WITH the expected arrival of the updated Covid-19 vaccine next month, a former secretary of health and now Iloilo lawmaker called on the Department of Health (DOH) to now draft the guidelines on how to administer the second generation vaccines against the virus.
Iloilo Rep. Janette L. Garin said in an interview there are still no guidelines from health authorities on the use of the second-generation (2G) or the bivalent vaccines.
“There are no guidelines. All programs should have guidelines, there should be accompanying guidelines for implementation,” she said.
The doctor-lawmaker said the government should educate the public that a second booster shot is a prerequisite in getting the bivalent vaccines.
“Let’s prepare the community. They should be informed why the people need their second booster against Covid-19,” she said.
As of November 20, there were 20,972,552 individuals who received their booster or additional dose. This was lower than 73,771,386 fully vaccinated individuals.
According to Garin, the bivalent vaccine contains protection against the Omicron variant.
The highly transmissible Omicron variant is less virulent than the Delta variant, she added.
The DOH said the Omicron variant is a mutated Covid-19 virus first described in South Africa last November 2021.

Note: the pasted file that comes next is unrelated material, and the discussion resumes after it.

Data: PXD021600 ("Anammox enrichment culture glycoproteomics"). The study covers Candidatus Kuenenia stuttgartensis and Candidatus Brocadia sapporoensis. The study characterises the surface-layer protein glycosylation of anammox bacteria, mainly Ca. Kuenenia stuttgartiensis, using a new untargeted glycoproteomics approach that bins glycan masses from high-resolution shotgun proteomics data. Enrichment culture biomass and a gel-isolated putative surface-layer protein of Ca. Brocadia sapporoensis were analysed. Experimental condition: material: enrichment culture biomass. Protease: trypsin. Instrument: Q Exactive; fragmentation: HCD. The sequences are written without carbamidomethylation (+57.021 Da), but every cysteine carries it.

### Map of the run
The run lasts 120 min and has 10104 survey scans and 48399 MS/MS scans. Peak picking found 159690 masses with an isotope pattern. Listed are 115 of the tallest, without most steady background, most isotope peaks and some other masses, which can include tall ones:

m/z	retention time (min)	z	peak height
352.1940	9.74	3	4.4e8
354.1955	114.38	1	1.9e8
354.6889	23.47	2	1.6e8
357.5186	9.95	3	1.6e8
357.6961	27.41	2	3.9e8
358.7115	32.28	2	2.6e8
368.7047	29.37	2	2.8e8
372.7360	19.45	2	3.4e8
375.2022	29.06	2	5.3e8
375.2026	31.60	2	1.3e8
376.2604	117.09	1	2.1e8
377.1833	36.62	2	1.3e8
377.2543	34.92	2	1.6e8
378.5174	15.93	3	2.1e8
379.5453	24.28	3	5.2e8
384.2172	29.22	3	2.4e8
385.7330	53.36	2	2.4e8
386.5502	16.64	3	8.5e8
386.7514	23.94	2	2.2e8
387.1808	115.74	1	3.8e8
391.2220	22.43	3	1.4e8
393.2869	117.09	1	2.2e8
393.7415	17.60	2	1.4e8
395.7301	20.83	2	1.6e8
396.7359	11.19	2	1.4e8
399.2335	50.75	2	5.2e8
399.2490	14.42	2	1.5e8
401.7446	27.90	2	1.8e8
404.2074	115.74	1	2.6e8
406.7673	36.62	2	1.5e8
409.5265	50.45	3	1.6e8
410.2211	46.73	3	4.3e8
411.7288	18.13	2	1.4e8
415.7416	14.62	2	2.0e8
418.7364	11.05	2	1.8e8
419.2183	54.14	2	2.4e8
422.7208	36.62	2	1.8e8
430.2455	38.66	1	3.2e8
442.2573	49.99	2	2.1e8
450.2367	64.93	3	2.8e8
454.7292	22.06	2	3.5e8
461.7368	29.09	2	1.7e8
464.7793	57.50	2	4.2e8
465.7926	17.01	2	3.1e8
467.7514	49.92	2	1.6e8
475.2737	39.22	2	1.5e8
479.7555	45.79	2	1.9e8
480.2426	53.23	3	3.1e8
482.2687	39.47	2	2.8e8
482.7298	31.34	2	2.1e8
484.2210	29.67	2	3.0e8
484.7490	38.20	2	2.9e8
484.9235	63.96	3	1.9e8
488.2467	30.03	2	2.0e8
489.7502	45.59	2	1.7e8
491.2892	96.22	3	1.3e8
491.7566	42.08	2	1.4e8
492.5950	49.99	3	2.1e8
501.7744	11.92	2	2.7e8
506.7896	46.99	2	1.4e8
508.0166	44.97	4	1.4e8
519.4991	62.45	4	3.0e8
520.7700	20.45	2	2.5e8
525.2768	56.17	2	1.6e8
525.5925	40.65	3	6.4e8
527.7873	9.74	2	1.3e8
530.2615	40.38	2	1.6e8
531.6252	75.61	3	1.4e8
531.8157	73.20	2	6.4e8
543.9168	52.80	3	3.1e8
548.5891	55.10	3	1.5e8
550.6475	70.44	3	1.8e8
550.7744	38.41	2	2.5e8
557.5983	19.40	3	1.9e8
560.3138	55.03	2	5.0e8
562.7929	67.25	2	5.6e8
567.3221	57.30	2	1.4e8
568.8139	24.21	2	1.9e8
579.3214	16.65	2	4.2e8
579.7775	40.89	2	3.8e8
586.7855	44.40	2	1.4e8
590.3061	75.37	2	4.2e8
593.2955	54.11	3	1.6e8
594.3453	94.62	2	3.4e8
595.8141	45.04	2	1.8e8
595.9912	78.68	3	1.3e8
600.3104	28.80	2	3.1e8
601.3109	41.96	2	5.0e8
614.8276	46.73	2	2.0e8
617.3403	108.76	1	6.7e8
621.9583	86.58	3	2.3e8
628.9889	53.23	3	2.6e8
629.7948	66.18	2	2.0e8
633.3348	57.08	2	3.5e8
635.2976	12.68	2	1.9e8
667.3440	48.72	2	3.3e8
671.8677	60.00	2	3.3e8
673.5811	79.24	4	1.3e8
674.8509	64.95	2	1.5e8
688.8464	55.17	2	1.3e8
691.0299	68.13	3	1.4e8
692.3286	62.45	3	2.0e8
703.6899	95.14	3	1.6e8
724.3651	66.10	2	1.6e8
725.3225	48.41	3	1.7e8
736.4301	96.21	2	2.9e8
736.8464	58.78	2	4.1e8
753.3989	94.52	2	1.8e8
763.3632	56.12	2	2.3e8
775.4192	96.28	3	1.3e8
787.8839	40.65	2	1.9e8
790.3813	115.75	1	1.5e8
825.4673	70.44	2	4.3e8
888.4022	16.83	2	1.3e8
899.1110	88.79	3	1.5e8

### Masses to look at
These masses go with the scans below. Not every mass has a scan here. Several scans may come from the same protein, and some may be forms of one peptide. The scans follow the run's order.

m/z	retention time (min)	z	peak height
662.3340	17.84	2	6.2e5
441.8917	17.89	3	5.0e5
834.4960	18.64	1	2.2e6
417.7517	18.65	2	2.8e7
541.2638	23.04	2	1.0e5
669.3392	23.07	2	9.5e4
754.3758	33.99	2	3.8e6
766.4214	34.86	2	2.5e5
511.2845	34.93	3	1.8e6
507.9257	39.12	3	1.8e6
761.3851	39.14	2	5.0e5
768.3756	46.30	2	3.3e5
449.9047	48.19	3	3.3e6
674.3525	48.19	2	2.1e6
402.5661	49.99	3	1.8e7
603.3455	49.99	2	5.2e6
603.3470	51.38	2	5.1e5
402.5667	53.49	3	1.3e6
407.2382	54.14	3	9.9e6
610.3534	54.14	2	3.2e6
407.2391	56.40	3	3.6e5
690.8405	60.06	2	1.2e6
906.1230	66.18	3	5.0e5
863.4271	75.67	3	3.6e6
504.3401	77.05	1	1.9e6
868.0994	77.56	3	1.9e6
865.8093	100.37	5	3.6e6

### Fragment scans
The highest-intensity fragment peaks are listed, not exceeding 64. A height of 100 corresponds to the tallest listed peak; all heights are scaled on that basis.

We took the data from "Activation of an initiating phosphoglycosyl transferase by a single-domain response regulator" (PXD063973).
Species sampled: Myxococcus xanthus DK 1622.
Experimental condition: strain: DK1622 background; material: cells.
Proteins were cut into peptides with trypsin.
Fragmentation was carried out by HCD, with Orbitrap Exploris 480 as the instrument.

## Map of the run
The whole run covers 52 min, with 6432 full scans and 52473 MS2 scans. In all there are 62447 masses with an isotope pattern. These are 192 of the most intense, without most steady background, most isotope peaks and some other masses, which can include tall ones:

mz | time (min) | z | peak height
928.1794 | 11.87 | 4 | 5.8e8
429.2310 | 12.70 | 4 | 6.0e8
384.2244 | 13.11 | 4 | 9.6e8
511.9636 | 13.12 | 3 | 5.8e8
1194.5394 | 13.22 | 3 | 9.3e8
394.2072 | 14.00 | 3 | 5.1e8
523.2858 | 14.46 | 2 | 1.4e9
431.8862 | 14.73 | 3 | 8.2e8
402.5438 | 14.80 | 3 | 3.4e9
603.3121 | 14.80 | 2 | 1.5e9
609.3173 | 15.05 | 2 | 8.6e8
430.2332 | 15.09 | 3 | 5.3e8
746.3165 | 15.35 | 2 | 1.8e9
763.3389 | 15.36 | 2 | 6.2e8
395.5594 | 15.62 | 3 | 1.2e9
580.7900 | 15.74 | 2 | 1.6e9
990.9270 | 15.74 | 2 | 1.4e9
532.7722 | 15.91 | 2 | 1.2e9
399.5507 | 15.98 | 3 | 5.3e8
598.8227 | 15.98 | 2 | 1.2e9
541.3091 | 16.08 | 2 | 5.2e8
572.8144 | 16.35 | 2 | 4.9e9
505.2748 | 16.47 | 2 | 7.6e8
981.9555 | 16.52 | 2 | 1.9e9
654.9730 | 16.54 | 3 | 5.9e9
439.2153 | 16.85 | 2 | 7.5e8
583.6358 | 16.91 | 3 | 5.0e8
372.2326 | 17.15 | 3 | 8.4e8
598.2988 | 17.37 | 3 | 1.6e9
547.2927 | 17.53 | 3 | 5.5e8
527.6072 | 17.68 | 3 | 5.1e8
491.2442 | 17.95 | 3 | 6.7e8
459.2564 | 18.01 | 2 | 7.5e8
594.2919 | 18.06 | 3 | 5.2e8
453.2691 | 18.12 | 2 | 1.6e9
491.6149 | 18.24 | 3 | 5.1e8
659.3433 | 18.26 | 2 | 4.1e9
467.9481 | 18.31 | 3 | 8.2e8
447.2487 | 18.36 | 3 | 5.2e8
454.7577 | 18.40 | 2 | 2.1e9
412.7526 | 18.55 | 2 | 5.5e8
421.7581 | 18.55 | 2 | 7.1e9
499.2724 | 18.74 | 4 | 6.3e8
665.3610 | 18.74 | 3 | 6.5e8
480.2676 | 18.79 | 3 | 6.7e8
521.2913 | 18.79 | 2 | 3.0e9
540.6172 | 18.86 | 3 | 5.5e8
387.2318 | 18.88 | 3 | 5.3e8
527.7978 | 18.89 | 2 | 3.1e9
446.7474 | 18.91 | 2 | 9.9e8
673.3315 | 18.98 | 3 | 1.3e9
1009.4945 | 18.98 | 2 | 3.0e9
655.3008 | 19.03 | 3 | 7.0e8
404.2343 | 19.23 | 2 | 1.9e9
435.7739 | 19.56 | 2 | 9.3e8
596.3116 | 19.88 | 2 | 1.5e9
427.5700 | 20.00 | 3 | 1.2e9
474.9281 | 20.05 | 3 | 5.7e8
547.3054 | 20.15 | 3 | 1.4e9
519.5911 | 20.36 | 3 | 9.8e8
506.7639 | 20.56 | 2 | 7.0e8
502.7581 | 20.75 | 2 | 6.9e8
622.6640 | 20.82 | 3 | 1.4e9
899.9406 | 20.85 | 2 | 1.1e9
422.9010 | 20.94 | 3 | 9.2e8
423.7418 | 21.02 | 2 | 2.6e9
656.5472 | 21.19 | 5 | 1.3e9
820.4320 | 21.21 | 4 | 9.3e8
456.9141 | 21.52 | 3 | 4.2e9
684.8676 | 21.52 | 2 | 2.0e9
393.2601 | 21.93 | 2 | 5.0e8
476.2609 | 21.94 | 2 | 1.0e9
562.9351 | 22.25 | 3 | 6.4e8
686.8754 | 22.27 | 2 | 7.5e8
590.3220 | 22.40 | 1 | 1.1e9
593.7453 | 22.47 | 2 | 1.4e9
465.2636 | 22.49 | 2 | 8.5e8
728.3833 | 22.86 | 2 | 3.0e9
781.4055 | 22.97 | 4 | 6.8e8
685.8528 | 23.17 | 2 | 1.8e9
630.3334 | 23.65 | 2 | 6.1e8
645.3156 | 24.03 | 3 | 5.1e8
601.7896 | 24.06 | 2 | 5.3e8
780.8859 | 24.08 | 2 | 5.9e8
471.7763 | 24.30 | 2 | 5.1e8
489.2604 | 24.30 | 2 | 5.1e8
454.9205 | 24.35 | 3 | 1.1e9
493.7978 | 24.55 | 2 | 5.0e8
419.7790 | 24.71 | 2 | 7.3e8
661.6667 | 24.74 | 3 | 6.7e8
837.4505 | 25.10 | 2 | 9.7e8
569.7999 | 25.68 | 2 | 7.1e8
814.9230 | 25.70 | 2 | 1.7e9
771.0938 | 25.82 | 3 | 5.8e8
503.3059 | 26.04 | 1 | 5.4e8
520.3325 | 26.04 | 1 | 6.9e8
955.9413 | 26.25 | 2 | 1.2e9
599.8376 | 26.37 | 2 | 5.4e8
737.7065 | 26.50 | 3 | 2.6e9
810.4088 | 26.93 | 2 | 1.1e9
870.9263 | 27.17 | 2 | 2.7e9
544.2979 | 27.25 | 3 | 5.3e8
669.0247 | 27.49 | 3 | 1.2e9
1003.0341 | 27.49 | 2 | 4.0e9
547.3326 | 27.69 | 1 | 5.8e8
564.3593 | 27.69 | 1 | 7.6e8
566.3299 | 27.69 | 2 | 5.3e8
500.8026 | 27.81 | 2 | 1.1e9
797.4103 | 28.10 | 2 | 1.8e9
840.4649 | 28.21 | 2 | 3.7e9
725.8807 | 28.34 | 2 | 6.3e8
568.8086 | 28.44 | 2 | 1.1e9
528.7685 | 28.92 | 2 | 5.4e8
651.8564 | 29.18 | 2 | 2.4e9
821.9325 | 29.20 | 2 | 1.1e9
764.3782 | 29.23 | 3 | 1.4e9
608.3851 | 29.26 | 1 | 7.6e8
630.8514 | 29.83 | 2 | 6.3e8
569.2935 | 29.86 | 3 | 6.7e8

The health agency recommends people to receive one updated (bivalent) booster if it has been at least 2 months since their last Covid-19 vaccine dose.
The updated (bivalent) boosters are called “bivalent” because they protect against both the original virus that causes Covid-19 and the Omicron variant BA.4 and BA.5.
Previous boosters are called “monovalent” because they were designed to protect against the original virus that causes Covid-19. They also provide some protection against Omicron, but not as much as the updated (bivalent) boosters.
The DOH said the virus that causes Covid-19 has changed over time. The different versions of the virus that have developed over time are called variants.
Moreover, Garin said DOH should have the guidelines even before the bivalent vaccines arrived in the country to save time.
During the first booster doses, Garin said the government did not allow them to be administered immediately although the jabs are already in the country.
“We should ask them about the guidelines. Kapag dumating ba ang bakuna sa December, pwede na ibigay, sino ang pwedeng bigyan at sino ang pwedeng magbigay?,” said Garin. [When the vaccine arrives in December, can it be given, who can give it and who can give it?”]